I’m in awe of John Steinbeck as a writer. East of Eden is one of my favourite novels and Journal of a Novel is such a generous gift, exposing his process and doubts. So, it was interesting to read him as himself in Travels with Charley, not as a narrator or a writer immersed in fiction project.

It’s 1960 and Steinbeck feels like it’s been too long since he’s travelled and been with ’the people’. He feels like the success of his career has created a distance between him and them, so he kits out a truck as a motorhome (which he calls Rocinante after Don Quixote’s horse) and takes his poodle Charley with him on a road trip around the country. Travels with Charley are the recollections of that trip.

It’s Steinbeck, so his meditations are eloquent and intelligent but he’s also growing older and things have changed. It’s a different America to his youth. Like most generations, he wishes things were more the way he remembers them. He finds a sameness he wasn’t expecting in accents and interiors and food.

What I wasn’t expecting and didn’t like was his romanticism towards some aspects of masculinity and his bemoaning the disappearance of the hard drinking, brawling man. There’s an aggression and machismo to Steinbeck that I wouldn’t have guessed from reading his fiction. It’s always interesting (and sometimes disappointing) when the writer you read is revealed and you don’t love everything about them.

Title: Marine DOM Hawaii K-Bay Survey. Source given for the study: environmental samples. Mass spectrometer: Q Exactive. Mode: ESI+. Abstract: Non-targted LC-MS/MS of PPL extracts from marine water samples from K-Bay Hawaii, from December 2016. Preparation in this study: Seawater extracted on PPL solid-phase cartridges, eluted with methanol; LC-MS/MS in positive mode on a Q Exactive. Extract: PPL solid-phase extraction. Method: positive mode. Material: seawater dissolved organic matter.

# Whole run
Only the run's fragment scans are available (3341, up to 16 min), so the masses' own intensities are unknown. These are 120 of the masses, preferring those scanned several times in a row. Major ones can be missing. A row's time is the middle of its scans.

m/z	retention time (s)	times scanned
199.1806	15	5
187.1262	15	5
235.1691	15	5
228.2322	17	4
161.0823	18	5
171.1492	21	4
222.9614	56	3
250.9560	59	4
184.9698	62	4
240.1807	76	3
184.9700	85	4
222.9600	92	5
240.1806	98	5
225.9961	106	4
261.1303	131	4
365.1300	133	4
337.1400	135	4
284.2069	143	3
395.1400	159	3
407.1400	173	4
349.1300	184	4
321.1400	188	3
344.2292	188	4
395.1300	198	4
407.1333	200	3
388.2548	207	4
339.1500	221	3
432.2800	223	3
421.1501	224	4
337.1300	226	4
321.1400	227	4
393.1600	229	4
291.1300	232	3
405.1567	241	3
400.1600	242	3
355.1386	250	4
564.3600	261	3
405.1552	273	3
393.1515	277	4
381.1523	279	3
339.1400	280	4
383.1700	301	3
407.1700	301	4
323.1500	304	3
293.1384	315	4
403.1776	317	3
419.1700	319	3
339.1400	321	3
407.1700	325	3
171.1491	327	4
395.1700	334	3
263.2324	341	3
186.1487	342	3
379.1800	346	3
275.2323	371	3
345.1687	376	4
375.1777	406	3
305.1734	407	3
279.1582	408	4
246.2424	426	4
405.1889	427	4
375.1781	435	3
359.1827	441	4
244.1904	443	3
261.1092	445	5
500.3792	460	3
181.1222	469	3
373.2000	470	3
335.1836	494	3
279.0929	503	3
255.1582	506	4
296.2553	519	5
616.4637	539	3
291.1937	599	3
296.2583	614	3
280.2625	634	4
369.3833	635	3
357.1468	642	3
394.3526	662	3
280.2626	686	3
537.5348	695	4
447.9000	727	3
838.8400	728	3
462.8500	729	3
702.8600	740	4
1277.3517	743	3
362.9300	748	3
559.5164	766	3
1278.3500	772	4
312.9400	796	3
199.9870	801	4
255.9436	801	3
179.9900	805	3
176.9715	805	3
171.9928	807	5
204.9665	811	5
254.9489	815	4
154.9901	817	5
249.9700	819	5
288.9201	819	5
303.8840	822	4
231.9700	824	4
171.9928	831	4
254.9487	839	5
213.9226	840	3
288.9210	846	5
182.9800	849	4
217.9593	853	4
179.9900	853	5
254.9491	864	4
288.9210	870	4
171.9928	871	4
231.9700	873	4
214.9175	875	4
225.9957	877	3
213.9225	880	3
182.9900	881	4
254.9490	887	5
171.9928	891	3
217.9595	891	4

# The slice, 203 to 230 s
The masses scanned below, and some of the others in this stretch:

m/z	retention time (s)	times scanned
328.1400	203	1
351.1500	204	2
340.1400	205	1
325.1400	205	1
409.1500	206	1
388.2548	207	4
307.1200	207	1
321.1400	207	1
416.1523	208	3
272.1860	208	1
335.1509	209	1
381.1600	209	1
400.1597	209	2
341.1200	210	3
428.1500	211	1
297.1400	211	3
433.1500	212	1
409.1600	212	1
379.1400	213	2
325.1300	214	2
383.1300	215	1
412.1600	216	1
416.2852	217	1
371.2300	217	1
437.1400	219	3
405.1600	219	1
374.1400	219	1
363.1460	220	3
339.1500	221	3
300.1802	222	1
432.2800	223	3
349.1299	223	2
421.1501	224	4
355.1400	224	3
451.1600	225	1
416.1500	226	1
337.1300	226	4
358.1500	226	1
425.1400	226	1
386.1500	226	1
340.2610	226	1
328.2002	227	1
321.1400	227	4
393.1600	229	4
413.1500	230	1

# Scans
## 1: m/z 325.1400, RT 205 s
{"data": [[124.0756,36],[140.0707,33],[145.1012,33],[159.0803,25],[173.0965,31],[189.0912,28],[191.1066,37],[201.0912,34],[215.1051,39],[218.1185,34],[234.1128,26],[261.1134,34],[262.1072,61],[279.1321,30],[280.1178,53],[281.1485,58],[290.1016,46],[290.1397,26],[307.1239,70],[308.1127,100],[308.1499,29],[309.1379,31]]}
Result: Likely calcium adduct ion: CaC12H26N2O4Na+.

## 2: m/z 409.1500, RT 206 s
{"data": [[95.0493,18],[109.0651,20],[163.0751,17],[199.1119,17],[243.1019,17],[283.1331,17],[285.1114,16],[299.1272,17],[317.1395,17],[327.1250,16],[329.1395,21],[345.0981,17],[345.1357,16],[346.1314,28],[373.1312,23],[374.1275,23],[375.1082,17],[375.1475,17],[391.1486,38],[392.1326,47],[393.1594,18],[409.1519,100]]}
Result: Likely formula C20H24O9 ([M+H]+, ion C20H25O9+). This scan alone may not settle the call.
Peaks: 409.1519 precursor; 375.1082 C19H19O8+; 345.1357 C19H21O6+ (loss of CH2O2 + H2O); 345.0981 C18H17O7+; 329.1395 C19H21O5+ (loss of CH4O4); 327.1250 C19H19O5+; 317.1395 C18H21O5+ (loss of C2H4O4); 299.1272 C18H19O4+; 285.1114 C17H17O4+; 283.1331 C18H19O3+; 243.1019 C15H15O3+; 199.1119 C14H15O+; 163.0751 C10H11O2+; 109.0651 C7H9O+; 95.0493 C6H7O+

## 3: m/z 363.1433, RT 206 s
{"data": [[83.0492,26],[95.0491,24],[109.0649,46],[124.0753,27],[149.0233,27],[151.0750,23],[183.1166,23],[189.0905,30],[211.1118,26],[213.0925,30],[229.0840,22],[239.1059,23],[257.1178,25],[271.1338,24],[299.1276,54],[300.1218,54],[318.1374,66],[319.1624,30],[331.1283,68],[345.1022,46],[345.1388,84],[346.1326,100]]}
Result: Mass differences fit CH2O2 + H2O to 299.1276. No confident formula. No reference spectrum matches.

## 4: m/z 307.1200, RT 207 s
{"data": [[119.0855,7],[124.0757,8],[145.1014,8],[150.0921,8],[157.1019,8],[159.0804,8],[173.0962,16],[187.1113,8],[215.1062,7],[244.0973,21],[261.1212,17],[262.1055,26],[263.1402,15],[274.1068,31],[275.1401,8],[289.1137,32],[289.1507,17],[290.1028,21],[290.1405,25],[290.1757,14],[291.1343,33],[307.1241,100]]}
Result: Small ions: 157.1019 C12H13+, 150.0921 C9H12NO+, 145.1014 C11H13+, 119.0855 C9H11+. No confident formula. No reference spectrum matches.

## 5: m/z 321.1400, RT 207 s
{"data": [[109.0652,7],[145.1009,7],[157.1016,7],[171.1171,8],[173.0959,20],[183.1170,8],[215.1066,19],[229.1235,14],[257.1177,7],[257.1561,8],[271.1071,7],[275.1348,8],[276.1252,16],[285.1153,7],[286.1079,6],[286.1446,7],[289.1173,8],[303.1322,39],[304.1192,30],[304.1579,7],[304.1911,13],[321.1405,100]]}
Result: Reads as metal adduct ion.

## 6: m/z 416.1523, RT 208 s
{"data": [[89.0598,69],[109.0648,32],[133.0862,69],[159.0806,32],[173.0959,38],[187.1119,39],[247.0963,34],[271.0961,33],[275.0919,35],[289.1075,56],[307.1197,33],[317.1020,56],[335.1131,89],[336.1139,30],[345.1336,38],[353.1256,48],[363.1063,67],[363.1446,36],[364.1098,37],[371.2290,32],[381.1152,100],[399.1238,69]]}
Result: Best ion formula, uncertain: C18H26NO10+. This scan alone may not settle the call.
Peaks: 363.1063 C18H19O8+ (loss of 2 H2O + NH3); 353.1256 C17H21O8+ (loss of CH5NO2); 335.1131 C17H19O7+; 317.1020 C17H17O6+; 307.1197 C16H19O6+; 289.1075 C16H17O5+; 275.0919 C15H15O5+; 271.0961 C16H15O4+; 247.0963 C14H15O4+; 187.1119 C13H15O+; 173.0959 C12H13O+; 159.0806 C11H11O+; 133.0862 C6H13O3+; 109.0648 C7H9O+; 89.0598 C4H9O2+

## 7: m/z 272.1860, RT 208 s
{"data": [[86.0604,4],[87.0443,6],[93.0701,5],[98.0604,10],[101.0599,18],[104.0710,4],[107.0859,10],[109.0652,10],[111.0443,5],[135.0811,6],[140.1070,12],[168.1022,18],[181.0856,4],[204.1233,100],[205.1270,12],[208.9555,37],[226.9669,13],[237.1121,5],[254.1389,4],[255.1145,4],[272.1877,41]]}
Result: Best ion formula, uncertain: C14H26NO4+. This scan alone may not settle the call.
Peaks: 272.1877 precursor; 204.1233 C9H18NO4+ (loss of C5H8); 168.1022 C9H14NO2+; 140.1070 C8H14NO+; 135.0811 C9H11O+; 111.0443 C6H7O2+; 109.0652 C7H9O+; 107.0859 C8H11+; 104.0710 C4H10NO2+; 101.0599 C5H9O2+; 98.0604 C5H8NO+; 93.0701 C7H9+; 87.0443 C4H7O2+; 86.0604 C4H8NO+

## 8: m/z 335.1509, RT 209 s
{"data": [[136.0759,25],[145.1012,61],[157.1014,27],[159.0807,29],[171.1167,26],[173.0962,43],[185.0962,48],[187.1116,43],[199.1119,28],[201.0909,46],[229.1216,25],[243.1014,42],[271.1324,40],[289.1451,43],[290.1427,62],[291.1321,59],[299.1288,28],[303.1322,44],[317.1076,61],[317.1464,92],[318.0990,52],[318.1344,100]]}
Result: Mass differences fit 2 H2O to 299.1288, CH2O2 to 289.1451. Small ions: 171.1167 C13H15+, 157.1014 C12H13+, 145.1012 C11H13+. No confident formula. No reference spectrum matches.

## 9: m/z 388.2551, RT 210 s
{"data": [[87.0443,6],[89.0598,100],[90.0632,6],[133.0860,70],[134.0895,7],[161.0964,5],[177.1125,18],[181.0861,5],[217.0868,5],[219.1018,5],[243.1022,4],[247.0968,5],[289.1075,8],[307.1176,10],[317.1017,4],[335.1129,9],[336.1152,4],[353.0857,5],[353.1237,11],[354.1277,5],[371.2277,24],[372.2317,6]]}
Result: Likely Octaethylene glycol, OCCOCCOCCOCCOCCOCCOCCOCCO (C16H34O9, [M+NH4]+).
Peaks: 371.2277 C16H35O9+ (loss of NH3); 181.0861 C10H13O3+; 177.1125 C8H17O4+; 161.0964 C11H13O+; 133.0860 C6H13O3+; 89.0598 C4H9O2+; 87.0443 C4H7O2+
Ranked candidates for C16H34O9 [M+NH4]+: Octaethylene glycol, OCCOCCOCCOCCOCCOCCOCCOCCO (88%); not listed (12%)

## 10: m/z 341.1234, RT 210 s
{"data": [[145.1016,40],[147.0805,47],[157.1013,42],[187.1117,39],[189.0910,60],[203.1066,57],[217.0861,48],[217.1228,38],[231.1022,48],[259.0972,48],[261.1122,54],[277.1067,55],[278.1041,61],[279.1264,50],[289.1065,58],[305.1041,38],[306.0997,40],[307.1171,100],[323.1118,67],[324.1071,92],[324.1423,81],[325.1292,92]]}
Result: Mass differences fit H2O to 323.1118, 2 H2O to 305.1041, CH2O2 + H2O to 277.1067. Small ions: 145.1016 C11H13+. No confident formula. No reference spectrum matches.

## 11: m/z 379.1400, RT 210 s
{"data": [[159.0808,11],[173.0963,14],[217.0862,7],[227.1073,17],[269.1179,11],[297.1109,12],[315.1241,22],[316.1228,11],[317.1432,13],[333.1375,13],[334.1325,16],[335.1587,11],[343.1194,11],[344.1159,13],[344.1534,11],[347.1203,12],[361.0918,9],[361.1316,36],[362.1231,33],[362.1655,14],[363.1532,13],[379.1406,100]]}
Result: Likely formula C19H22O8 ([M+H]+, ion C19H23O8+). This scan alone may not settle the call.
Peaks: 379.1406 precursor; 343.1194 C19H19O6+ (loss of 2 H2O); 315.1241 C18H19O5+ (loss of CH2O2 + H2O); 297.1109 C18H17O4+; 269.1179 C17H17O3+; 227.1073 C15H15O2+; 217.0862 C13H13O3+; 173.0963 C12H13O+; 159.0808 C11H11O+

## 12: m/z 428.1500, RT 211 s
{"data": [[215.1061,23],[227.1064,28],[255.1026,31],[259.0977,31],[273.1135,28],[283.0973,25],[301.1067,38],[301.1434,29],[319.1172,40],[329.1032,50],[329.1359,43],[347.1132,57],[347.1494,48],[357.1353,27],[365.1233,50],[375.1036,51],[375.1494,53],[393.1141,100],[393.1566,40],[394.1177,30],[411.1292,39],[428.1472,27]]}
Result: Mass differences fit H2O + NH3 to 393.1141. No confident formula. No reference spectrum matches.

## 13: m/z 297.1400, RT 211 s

On his trip, he meets men. Apart from the odd roadside waitress, the strangers who cameo in these pages are men he’s met by the side of the road or in towns. Women just can’t do that. I remember, more than 15 years ago, backpacking around South East Asia and getting furious about the boys we’d meet. They’d be on their own or in pairs, riding motorbikes through the golden triangle, narrating their remote encounters and adventures. And they just didn’t get it when we said that it couldn’t be like that for us, that we couldn’t just jump on bikes and ride through the dusk or accept invitations back to strange men’s houses.